The Turkish gunman who tried to assassinate Pope John Paul II in 1981, gaining notoriety for himself and shame for his homeland, prepared to taste freedom for the first time in a quarter-century with his release from prison Thursday.
Hundreds of nationalists gathered in Istanbul to greet Mehmet Ali Agca, who will be freed from an Istanbul prison less than five years after Italy pardoned him and extradited him to Turkey.
But ordinary citizens reacted with disgust at the imminent release of the man who became the world's most infamous Turk.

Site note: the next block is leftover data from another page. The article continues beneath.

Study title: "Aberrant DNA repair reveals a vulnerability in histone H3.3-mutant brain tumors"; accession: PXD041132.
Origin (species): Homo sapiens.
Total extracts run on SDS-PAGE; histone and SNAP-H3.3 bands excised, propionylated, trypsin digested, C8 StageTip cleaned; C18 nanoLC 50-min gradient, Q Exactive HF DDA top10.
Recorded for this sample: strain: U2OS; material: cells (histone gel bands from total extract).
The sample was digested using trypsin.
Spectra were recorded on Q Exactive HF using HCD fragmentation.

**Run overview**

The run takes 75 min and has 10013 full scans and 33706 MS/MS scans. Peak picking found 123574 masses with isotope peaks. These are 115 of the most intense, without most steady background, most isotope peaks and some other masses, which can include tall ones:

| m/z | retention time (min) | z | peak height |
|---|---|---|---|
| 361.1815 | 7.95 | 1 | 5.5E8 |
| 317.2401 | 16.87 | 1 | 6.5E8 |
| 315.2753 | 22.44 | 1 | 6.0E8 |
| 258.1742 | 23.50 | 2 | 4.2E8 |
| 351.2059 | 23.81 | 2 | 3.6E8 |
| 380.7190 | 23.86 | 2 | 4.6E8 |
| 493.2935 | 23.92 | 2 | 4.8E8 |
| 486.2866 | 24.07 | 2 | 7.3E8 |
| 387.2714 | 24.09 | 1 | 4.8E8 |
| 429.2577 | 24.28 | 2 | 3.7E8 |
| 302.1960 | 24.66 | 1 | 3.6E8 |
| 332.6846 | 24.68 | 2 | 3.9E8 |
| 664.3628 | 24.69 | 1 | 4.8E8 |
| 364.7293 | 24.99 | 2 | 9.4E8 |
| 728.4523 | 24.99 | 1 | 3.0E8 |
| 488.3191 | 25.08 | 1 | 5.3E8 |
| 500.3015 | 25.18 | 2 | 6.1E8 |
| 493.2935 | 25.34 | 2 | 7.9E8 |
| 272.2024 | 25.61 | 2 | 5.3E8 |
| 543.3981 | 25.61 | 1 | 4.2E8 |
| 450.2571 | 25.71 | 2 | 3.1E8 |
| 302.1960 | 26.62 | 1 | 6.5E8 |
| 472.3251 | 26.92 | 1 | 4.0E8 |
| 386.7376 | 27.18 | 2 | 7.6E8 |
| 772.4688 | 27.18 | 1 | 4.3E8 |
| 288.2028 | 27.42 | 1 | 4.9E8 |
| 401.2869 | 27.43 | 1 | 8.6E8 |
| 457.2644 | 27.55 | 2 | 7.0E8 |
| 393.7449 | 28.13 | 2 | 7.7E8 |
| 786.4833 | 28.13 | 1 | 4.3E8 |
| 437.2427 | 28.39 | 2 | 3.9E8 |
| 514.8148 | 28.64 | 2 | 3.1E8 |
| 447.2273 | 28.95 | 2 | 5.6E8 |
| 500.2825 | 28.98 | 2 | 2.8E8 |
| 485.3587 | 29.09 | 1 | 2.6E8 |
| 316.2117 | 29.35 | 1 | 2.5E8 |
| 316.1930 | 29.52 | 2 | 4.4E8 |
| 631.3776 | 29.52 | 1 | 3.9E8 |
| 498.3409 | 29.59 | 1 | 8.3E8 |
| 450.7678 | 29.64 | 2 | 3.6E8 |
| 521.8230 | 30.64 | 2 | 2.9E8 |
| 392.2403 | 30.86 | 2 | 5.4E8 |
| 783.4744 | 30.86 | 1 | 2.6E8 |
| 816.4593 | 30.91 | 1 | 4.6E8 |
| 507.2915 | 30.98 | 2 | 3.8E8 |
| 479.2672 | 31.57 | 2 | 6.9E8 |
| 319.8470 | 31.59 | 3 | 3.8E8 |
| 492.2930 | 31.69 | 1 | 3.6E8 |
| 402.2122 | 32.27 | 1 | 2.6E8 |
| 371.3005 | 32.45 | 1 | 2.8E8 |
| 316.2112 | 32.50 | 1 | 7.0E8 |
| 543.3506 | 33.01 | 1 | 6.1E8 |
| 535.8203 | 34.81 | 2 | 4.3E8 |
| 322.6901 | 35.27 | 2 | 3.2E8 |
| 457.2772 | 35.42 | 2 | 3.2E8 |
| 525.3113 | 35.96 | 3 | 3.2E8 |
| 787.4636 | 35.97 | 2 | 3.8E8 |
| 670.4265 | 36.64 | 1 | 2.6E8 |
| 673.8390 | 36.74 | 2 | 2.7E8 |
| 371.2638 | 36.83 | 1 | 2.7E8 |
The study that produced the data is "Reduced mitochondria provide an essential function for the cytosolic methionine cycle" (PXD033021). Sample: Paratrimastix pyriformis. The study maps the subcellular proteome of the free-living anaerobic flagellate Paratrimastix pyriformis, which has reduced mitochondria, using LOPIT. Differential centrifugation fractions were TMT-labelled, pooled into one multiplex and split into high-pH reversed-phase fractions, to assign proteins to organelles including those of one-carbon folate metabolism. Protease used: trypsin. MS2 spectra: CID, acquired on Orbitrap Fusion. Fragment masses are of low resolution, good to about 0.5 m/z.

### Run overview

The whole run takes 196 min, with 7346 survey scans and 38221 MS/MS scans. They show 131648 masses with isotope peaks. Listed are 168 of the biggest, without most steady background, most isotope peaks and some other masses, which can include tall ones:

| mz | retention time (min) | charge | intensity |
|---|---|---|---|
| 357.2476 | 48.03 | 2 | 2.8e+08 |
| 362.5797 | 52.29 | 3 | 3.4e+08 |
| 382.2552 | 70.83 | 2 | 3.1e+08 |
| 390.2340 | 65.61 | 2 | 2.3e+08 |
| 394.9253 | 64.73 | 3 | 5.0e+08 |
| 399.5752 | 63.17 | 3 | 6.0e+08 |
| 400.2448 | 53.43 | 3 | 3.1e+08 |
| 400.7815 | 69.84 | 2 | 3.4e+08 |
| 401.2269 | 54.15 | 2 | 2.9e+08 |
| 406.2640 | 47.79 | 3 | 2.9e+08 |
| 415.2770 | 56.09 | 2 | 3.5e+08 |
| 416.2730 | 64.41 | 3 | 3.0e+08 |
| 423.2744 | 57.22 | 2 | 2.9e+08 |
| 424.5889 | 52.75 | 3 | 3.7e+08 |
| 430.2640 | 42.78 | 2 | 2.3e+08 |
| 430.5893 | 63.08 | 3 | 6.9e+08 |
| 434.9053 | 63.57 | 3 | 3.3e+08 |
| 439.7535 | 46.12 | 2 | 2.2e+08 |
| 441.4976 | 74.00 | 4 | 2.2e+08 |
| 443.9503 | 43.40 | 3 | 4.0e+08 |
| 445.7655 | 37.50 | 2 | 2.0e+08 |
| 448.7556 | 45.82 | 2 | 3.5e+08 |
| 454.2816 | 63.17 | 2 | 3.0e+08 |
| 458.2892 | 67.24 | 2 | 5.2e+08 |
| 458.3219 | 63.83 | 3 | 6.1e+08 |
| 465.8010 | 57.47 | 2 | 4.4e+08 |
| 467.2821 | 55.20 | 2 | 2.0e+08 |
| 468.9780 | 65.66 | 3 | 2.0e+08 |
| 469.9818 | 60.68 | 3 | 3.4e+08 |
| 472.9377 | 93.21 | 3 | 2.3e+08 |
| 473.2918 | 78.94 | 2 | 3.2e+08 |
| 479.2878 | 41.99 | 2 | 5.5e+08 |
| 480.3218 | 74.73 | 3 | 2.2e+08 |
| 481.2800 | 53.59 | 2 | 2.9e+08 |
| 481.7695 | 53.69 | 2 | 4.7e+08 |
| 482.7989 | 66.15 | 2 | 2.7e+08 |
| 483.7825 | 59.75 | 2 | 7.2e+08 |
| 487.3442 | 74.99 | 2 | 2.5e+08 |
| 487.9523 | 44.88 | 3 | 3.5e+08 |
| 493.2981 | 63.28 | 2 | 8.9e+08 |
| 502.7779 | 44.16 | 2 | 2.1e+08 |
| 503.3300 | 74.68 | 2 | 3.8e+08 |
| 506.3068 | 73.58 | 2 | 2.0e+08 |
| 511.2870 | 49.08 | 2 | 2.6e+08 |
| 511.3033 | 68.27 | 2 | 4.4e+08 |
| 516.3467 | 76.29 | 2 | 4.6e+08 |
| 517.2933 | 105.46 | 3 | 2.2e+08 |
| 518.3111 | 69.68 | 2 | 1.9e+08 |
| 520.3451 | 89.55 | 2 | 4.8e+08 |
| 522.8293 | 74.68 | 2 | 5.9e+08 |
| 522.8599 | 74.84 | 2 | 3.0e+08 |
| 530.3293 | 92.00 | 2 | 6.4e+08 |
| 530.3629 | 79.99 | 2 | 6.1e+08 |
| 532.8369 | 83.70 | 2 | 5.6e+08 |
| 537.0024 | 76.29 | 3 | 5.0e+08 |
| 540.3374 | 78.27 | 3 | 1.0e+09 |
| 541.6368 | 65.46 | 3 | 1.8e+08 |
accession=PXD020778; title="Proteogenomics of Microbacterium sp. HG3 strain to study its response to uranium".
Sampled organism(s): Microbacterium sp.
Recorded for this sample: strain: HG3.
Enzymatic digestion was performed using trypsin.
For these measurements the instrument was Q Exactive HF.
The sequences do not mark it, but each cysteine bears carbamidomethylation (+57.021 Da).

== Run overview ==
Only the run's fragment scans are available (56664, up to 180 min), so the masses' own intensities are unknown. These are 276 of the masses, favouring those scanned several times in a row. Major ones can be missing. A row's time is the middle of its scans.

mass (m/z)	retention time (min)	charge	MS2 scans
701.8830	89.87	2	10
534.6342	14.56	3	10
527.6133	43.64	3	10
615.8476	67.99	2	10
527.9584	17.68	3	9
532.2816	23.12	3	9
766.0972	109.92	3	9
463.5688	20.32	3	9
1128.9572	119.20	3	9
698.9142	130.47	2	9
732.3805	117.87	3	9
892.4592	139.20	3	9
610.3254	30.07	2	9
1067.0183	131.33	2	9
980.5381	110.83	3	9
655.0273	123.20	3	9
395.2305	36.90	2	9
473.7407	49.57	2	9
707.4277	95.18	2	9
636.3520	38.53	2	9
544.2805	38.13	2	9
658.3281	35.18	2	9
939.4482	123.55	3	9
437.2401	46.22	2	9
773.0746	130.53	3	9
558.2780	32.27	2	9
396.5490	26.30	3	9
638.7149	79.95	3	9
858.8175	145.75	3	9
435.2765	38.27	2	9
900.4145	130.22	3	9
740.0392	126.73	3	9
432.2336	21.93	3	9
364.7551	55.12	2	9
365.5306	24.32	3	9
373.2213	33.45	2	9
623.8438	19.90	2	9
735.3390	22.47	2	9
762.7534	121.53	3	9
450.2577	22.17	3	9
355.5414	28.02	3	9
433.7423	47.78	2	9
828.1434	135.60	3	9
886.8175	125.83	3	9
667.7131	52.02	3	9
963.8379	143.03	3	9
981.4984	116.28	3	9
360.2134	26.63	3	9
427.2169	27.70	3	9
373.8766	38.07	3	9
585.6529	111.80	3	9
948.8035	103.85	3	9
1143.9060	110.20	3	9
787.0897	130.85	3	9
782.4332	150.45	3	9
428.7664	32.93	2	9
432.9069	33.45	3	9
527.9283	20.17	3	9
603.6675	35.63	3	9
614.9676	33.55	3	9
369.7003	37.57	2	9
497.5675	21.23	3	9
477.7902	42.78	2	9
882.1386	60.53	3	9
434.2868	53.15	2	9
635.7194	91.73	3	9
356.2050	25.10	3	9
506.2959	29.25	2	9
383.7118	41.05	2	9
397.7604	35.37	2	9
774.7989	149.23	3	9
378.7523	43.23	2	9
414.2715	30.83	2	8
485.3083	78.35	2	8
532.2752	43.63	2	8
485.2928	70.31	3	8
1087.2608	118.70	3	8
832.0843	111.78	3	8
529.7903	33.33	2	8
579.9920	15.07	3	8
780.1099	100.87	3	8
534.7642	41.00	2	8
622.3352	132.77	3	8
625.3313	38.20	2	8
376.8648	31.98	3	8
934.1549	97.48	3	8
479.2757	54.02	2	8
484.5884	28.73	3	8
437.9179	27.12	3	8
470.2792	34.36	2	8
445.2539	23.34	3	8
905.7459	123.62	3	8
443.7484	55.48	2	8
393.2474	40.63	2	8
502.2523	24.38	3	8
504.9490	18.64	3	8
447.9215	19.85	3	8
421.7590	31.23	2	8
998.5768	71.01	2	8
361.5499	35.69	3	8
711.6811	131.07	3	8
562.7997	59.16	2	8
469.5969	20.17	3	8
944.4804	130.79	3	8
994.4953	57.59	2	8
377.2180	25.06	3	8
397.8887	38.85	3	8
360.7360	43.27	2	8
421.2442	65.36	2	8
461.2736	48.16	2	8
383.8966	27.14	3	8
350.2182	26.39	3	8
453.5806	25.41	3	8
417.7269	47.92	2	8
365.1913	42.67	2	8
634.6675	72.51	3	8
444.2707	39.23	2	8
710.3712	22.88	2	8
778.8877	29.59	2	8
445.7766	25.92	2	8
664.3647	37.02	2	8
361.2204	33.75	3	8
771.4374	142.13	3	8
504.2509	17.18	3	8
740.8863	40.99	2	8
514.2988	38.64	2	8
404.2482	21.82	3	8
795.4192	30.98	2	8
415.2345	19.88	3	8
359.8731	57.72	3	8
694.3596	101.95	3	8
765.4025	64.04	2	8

"A murderer like him who has stained Turkey's image should not be released," Deniz Ergin, a 23-year-old university student, said Wednesday.
Agca, now 48, shot the pope as he rode in an open car in St. Peter's Square in Rome on May 13, 1981, and was captured immediately. The pontiff, hit in the abdomen, left hand and right arm, recovered because Agca's bullets missed vital organs.